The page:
Provided by Prince William County Communications Office
Prince William County launched its Fentanyl Exposed Campaign in July to reach at-risk youth and young adults to teach them of the risk of fentanyl overdose. The campaign has proved successful.
The goal of the campaign was to increase awareness amongst teens and young adults about the threats fentanyl poses, show how those threats are relevant to them, and to increase knowledge of fentanyl and fentanyl-laced substances such as illicit pills and powders. The campaign’s aim was to reduce the risk of overdose from the deadly drug that is 50 times more potent than heroin and 100 times stronger than morphine.
The Fentanyl Exposed campaign featured the following:
- A teen-centered website that included key information about the risks of fentanyl, and ways to prevent overdose and overdose death.
- A social media campaign that reached teens on frequented and relevant channels with fentanyl and naloxone educational information.
Results showed that the campaign was successful in effectively communicating with teens in the greater Prince William area who are impacted by fentanyl; and that teens were most engaged in learning what to do in case of overdose and wanted to learn more. Results also showed that the campaign reached susceptible teens who had not yet tried drugs and early experimenters.
“We are very pleased with the Fentanyl Exposed Campaign, which was targeted to increase teens’ awareness, perceived relevance, and basic knowledge around the risks of fentanyl and how to reduce risk of overdose,” said Executive Director of Prince William Community Services Lisa Madron. “Not only did the analysis show that the campaign exceeded targets, demonstrating that the messages were reaching our intended audience, but that teens were engaged and learning. This campaign heightens awareness for teens regarding fentanyl and teaches them how to save a life through the use of naloxone.”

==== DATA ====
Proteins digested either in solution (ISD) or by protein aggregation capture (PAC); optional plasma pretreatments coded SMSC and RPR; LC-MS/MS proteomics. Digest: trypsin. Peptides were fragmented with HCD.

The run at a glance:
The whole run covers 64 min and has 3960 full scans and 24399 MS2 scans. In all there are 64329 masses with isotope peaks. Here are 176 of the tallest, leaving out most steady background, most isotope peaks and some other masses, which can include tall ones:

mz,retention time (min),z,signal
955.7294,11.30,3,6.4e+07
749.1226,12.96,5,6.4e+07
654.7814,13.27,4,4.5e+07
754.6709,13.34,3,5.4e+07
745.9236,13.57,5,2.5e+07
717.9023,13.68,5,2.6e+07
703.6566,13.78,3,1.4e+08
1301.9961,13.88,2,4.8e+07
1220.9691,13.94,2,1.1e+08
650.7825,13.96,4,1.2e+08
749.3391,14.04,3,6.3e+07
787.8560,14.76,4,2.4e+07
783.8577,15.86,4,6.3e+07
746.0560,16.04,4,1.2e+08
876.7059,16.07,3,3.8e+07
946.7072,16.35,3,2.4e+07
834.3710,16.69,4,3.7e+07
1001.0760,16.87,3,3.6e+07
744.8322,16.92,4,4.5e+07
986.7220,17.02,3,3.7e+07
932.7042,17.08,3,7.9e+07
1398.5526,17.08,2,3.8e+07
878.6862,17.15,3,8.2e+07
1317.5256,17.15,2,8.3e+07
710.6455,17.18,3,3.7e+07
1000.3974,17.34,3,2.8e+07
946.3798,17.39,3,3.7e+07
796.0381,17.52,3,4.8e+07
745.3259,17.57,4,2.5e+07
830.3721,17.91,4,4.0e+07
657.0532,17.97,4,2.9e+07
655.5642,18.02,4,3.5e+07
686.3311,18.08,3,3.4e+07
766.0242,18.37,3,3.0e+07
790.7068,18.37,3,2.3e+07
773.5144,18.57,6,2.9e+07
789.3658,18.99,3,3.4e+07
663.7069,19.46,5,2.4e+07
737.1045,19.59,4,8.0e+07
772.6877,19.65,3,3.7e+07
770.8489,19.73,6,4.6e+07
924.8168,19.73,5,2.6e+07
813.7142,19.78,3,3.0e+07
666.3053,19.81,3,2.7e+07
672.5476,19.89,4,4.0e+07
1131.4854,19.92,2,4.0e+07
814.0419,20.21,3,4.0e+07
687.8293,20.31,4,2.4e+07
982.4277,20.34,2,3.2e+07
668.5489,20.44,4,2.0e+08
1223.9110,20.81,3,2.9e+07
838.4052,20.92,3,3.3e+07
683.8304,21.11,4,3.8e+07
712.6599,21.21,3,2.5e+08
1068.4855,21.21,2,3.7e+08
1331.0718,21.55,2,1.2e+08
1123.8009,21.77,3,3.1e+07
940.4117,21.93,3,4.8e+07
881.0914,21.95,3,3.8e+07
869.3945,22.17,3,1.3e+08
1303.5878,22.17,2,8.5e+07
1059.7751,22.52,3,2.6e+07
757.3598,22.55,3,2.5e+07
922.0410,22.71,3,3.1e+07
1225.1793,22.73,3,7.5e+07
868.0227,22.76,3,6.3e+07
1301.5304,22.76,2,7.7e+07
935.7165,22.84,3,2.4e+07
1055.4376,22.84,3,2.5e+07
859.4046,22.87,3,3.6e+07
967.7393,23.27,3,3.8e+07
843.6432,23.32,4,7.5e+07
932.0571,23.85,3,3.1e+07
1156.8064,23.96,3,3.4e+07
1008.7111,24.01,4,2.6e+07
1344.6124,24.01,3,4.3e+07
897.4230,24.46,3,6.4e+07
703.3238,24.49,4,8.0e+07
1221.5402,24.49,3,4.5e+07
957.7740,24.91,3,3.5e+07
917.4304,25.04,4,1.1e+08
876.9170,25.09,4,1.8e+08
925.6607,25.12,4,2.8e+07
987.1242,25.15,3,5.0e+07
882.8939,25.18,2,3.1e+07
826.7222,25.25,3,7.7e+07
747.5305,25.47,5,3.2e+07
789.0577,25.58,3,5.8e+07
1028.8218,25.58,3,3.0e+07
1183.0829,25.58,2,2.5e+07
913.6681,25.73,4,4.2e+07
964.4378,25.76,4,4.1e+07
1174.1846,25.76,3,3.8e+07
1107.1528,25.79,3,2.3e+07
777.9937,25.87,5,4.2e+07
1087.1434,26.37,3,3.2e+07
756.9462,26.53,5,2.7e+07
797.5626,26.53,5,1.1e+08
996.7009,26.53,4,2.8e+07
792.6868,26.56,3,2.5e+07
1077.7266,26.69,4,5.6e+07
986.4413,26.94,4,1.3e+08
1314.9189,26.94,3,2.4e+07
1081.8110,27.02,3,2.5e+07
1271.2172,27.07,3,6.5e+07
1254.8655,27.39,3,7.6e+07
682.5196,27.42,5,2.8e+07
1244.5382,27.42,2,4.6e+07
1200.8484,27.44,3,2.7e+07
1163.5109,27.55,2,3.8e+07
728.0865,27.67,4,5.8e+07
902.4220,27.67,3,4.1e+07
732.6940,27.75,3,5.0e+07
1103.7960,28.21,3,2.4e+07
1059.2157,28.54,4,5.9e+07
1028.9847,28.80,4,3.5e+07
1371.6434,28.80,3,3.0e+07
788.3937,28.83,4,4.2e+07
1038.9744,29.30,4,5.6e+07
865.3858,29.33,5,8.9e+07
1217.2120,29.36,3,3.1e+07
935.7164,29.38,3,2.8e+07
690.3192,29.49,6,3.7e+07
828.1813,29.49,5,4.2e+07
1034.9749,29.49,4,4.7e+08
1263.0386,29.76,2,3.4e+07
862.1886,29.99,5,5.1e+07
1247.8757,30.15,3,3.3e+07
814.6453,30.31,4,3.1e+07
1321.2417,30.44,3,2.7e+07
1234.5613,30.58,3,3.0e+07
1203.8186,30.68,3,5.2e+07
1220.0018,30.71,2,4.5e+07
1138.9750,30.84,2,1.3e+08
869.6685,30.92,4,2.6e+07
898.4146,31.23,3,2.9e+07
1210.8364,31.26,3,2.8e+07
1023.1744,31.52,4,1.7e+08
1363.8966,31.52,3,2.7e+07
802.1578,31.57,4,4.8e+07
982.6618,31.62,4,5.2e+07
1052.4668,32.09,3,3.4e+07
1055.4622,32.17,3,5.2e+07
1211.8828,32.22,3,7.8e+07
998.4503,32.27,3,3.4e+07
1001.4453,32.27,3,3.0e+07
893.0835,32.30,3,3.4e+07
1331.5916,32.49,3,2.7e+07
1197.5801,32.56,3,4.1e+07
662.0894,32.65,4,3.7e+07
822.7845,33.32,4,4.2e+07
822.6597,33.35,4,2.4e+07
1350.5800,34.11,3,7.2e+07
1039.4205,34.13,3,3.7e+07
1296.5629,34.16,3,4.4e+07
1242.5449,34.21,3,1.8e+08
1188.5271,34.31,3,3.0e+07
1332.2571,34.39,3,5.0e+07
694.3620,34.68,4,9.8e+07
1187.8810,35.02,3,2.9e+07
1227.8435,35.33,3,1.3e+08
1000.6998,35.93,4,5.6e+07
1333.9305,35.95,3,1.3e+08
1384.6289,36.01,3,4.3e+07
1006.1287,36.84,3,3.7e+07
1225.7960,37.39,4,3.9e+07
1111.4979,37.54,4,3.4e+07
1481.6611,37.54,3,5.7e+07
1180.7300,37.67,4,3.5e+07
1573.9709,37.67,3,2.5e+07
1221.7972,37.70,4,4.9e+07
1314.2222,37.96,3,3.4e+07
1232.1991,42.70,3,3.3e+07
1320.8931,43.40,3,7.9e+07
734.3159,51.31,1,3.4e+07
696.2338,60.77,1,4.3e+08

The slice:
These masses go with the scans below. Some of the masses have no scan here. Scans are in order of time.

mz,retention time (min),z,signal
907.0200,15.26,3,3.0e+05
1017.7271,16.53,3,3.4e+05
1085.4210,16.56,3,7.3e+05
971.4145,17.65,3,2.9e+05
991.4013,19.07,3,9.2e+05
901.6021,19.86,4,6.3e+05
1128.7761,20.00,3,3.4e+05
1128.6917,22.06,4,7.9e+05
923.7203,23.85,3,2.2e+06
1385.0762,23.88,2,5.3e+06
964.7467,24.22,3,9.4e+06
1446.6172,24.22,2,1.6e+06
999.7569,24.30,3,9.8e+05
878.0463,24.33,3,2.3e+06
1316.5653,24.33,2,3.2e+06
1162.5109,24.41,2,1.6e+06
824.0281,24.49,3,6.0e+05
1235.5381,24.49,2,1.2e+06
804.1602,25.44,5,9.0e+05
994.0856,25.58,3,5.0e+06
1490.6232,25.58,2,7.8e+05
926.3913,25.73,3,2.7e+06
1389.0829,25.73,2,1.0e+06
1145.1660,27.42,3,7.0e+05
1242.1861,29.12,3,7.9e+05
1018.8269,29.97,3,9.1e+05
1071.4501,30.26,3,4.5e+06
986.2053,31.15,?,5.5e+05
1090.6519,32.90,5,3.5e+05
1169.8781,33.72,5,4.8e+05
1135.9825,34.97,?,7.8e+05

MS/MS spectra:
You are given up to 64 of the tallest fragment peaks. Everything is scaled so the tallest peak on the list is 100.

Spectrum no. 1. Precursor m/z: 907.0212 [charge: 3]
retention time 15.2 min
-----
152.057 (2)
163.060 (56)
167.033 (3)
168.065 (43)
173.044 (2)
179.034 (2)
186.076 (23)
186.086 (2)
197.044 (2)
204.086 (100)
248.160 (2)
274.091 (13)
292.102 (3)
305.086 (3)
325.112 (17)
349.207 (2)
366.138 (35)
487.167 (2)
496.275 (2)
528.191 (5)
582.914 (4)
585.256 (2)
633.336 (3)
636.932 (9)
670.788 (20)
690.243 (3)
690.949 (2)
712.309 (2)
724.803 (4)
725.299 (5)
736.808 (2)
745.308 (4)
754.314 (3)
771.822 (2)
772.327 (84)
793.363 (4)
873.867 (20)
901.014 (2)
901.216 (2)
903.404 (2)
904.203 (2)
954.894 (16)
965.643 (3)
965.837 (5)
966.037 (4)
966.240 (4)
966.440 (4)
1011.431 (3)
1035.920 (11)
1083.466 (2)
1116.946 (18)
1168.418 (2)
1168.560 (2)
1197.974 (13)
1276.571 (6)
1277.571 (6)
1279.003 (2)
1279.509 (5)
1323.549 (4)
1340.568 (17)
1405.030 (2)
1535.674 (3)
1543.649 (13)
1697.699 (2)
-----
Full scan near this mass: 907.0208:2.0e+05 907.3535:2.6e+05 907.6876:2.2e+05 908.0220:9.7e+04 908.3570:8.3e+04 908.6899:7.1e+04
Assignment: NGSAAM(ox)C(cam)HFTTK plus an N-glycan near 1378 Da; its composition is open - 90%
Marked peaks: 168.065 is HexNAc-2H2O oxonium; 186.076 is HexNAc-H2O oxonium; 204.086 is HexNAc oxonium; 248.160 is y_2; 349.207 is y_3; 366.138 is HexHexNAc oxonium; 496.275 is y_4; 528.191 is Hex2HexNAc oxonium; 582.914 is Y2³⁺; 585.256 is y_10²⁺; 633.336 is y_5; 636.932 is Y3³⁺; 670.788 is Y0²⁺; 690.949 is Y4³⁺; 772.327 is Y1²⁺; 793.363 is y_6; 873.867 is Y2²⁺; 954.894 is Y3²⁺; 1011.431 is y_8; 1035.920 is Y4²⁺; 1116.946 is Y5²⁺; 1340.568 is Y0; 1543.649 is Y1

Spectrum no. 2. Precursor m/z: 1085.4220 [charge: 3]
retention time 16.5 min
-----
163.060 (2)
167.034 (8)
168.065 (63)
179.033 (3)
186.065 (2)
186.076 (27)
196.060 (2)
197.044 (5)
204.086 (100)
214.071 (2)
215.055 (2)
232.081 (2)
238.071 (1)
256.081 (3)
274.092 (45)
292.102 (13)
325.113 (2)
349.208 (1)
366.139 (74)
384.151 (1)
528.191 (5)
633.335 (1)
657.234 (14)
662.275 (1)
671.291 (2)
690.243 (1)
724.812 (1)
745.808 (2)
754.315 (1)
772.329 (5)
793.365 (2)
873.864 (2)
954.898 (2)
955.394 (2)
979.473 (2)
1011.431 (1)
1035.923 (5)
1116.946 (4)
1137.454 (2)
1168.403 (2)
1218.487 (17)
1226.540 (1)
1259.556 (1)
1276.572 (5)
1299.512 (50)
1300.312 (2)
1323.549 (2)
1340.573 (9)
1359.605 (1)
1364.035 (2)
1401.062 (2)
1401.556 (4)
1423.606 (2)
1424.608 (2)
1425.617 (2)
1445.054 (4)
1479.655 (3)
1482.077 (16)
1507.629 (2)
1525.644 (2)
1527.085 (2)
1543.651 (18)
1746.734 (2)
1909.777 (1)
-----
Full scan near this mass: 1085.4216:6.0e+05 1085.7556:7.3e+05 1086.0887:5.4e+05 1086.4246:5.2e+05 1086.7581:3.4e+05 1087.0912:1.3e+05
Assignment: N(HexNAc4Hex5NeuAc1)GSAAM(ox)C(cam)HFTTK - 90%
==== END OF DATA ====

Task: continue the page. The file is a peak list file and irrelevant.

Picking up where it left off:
The campaign, which included Spanish-language messaging, delivered more than six million impressions to teens in Prince William County and the cities of Manassas and Manassas Park. Impressions are how often content appeared on users’ screens. Campaign messages and videos appeared on connected TV, YouTube, Instagram, Tik Tok, Snapchat and the website.
The campaign presented an Instagram poll that asked teens if they had heard of Naloxone, the life-saving drug that can reverse an opioid overdose. Of the 1,323 who responded, 63 percent, or 830, had not heard of naloxone. Once they were aware of Naloxone, 51 percent of teens said they would carry the fentanyl antidote, 12 percent said they might carry Naloxone and 38 percent said they would not.
Through tracking comment replies, message agreement or disagreement, whether other users were tagged, personal stories and questions, among other metrics, showed that the campaign reached its target audience.
“Like many communities across the nation, Prince William County is not immune to the dangers of fentanyl and fentanyl overdoses,” said Prince Willilam County Executive Christopher Shorter. “I’m very proud of the work and initiative of the staff to help address this issue, and in the success of the Fentanyl Exposed Campaign. One of the county’s prime objective’s is to ensure residents’ safety. This campaign does just that through outreach, education and understanding.”
For more information on the dangers of fentanyl and what to do in an overdose, visit the campaign website at FentanylExposed.com or watch the videos below:
- Could You Spot an Overdose? (30 seconds)
- Could You Spot an Overdose? (15 seconds)
- Four Easy Steps to Save a Life from Fentanyl Overdose: (15 seconds)